The product can be mixed with water and used in many different ways. Powders can also be mixed with other liquid, gel, paint and paste mediums to customize the colors of those products. None of the colors are really 'pure' colors - there is a blend of several colors within each bottle or pot that creates its own blend when activated to produce a given color. The color of the powder can actually be deceiving. Look at these greens for an example:


A green blend may include blue, yellow and brown powders. Orange has a blend of pink, orange, and yellow. Black contains blue, brown, and grey. The colors may remain separate with a light misting of water. With more water or blending, they will combine to the intended color. This is the black Brusho powder with a light misting, just enough to activate the colors:


Crazy and fascinating. :)

On to brand specifics...

Brusho is a product from the UK which has been produced by Colourcraft for over 50 years (there are 3 generations working at the factory now! Love that.). The product is available in 32 colors at this time. A tub of powder retails for close to $5, with 15 grams of product per bottle.The colors range from vivid colors to deep neutrals. I love the color range in the Brusho line - the blends within each color are fascinating to me, and within the selection there are quite a few colors unique to their line. The powder dissolves completely in water, and reacts with bleach, both properties of dye-based inks. The product is described as 'crystalline' which is an accurate description - this brand is much less powdery than the others, which is useful for product placement and distribution. The packaging leaves a little to be desired, but I've found a way around that, which I'll share below. (You can see in the picture below how I labeled the pots before transferring the contents - each lid was covered with a pool of clear acrylic glaze, mixed with the powder inside.)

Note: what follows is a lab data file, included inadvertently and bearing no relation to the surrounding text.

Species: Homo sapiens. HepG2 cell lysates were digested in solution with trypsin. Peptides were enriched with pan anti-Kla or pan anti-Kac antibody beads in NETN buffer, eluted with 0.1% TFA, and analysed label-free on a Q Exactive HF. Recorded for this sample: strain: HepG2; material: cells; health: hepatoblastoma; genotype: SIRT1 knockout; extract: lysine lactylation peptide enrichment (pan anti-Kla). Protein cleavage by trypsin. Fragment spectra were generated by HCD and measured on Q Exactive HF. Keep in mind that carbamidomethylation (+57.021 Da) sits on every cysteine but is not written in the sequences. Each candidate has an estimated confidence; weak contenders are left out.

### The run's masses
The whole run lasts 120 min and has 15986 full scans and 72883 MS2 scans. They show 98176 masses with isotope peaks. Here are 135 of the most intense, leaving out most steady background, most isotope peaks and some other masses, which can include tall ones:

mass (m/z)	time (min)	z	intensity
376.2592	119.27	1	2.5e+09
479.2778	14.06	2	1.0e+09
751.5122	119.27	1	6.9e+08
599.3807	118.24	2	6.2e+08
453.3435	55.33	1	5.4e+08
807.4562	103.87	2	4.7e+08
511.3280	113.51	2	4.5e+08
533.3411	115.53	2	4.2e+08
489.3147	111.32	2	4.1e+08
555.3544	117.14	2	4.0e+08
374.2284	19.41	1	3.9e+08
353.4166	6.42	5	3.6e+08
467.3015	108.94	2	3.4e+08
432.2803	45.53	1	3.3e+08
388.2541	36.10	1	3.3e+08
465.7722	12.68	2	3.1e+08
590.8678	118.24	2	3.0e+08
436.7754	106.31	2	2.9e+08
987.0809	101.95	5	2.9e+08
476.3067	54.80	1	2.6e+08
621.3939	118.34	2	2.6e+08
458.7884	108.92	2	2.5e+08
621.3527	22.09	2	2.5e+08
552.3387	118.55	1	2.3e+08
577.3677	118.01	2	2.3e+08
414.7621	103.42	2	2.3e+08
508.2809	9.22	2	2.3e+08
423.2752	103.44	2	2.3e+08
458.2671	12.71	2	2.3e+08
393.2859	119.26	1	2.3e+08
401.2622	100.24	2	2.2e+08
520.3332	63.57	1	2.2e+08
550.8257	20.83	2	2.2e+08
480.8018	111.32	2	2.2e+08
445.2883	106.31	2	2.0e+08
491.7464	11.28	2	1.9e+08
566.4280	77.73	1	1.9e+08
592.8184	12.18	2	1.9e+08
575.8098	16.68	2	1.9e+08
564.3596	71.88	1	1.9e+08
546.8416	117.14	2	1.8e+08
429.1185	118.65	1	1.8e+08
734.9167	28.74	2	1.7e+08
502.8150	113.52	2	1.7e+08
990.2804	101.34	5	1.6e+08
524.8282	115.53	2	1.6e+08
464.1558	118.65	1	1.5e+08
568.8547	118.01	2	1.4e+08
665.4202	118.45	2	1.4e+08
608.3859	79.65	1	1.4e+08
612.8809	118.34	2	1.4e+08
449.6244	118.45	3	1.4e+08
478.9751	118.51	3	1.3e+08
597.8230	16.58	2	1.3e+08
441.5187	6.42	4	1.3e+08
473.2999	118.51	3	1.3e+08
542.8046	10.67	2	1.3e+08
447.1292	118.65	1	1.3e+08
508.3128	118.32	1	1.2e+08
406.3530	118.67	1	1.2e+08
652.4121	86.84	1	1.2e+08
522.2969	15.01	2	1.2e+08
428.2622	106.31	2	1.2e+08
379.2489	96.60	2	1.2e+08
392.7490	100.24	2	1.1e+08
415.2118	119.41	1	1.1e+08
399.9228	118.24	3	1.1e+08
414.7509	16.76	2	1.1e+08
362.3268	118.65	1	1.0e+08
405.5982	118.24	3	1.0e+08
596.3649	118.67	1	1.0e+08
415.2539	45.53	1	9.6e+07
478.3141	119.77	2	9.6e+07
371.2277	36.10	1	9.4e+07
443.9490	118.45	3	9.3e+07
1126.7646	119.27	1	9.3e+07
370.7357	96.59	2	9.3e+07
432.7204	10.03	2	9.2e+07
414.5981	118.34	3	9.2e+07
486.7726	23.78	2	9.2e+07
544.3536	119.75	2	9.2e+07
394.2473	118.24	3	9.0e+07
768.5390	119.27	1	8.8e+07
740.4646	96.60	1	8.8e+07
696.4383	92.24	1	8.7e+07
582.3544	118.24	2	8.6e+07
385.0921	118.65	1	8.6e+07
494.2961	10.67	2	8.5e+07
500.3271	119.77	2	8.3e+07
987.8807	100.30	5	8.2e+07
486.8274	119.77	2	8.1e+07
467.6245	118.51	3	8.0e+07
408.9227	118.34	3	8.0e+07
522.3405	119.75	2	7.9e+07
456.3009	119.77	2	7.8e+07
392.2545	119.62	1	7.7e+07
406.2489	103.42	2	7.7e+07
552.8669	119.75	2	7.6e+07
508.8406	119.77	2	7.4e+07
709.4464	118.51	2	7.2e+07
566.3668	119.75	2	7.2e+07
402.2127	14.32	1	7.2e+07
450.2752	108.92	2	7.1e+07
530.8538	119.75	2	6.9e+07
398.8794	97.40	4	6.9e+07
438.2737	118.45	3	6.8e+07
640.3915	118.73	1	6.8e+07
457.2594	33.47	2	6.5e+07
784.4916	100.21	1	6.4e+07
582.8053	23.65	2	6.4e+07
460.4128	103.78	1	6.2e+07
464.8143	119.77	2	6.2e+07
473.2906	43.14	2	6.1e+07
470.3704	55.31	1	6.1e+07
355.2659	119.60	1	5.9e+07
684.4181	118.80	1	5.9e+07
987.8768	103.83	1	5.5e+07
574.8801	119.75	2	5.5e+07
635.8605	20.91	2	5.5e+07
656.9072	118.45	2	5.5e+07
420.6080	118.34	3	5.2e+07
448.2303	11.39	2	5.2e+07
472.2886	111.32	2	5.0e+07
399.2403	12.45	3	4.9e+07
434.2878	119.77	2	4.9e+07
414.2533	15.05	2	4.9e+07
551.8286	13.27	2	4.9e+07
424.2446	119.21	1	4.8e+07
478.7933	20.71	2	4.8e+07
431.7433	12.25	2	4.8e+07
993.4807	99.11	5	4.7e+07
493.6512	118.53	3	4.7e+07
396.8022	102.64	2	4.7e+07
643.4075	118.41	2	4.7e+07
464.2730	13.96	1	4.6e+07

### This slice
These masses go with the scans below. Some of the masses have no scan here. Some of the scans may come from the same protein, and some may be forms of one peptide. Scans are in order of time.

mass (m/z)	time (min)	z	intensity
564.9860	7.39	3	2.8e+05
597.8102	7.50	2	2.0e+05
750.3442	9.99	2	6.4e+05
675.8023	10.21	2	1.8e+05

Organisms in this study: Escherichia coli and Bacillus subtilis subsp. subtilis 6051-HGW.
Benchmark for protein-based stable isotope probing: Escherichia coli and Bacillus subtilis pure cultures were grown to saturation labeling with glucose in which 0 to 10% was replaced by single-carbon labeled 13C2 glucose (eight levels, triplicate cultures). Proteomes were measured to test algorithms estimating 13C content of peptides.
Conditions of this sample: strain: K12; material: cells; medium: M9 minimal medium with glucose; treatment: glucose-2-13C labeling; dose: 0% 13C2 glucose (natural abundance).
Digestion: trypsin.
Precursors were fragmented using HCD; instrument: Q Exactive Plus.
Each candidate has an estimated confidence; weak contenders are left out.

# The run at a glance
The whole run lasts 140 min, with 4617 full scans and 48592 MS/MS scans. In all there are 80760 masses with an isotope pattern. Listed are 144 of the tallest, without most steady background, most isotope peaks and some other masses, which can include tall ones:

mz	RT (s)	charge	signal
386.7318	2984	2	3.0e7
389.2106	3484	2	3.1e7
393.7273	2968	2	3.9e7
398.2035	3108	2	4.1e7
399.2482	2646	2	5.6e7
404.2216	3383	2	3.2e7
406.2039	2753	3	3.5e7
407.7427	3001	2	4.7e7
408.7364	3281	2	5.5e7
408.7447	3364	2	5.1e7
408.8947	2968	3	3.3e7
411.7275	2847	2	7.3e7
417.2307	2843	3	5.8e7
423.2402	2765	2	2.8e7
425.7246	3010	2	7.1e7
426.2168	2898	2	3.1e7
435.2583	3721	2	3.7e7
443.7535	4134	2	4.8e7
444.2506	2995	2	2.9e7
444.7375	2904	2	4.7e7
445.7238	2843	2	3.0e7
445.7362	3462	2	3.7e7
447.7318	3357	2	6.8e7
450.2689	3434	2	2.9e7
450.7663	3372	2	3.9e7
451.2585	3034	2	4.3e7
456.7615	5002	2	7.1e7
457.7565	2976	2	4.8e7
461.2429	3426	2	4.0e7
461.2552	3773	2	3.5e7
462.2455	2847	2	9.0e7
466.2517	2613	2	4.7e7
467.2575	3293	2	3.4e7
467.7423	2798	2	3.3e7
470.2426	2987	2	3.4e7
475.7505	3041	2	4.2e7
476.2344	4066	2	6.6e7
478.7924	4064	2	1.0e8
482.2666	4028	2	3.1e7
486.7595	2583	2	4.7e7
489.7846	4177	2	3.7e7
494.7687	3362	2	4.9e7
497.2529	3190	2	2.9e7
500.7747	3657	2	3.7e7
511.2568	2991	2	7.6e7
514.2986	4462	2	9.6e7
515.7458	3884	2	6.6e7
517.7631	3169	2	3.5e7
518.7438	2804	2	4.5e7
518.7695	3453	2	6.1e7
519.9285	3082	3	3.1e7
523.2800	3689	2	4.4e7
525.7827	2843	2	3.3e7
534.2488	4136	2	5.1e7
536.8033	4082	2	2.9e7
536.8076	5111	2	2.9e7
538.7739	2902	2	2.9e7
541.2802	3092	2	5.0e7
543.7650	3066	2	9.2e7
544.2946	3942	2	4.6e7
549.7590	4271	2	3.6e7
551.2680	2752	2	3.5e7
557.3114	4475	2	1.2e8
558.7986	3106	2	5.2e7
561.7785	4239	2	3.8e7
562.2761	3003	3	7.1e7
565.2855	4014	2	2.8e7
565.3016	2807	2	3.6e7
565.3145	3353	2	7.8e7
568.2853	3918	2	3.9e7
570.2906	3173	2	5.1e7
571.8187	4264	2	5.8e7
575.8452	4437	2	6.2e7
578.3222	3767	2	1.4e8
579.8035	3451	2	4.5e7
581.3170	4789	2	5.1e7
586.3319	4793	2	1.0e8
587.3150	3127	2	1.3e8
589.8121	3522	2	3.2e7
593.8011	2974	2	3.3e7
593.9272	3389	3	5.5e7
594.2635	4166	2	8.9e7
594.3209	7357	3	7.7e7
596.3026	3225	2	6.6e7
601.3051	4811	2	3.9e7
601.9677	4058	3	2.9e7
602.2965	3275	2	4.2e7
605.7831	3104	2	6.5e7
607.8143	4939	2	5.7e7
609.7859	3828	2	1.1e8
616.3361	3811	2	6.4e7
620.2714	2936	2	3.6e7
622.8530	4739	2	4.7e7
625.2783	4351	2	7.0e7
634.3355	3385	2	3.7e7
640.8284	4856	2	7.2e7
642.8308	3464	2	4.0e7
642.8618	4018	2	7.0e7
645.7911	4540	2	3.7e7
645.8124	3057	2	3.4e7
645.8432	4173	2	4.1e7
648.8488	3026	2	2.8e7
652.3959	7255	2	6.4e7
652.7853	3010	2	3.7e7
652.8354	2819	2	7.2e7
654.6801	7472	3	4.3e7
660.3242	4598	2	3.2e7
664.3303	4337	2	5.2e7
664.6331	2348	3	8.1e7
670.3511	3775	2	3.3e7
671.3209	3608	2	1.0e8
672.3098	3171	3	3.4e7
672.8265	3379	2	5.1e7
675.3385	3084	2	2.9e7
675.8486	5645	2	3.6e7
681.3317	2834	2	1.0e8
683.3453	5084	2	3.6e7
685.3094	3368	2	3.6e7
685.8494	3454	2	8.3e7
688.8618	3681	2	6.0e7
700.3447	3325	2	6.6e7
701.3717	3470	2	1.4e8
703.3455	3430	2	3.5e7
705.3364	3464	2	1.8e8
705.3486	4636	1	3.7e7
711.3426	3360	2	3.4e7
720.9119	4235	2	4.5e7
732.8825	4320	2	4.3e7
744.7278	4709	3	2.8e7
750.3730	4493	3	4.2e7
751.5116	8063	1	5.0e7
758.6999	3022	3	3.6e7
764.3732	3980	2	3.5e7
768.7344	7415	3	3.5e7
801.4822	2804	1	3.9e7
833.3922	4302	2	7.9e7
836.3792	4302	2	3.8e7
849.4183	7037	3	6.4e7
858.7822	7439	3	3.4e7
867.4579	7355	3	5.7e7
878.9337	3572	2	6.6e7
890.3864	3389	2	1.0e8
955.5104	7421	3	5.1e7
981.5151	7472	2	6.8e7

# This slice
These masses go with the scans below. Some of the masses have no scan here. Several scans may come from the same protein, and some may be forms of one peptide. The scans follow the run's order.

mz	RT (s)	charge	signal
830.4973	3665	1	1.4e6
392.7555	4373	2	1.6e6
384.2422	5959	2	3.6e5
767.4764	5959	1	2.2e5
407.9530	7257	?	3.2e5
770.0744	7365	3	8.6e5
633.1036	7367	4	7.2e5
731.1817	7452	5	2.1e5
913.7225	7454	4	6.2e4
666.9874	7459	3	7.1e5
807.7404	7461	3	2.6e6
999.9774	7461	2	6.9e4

Pros: amount of product per pot, best price per gram, vivid colors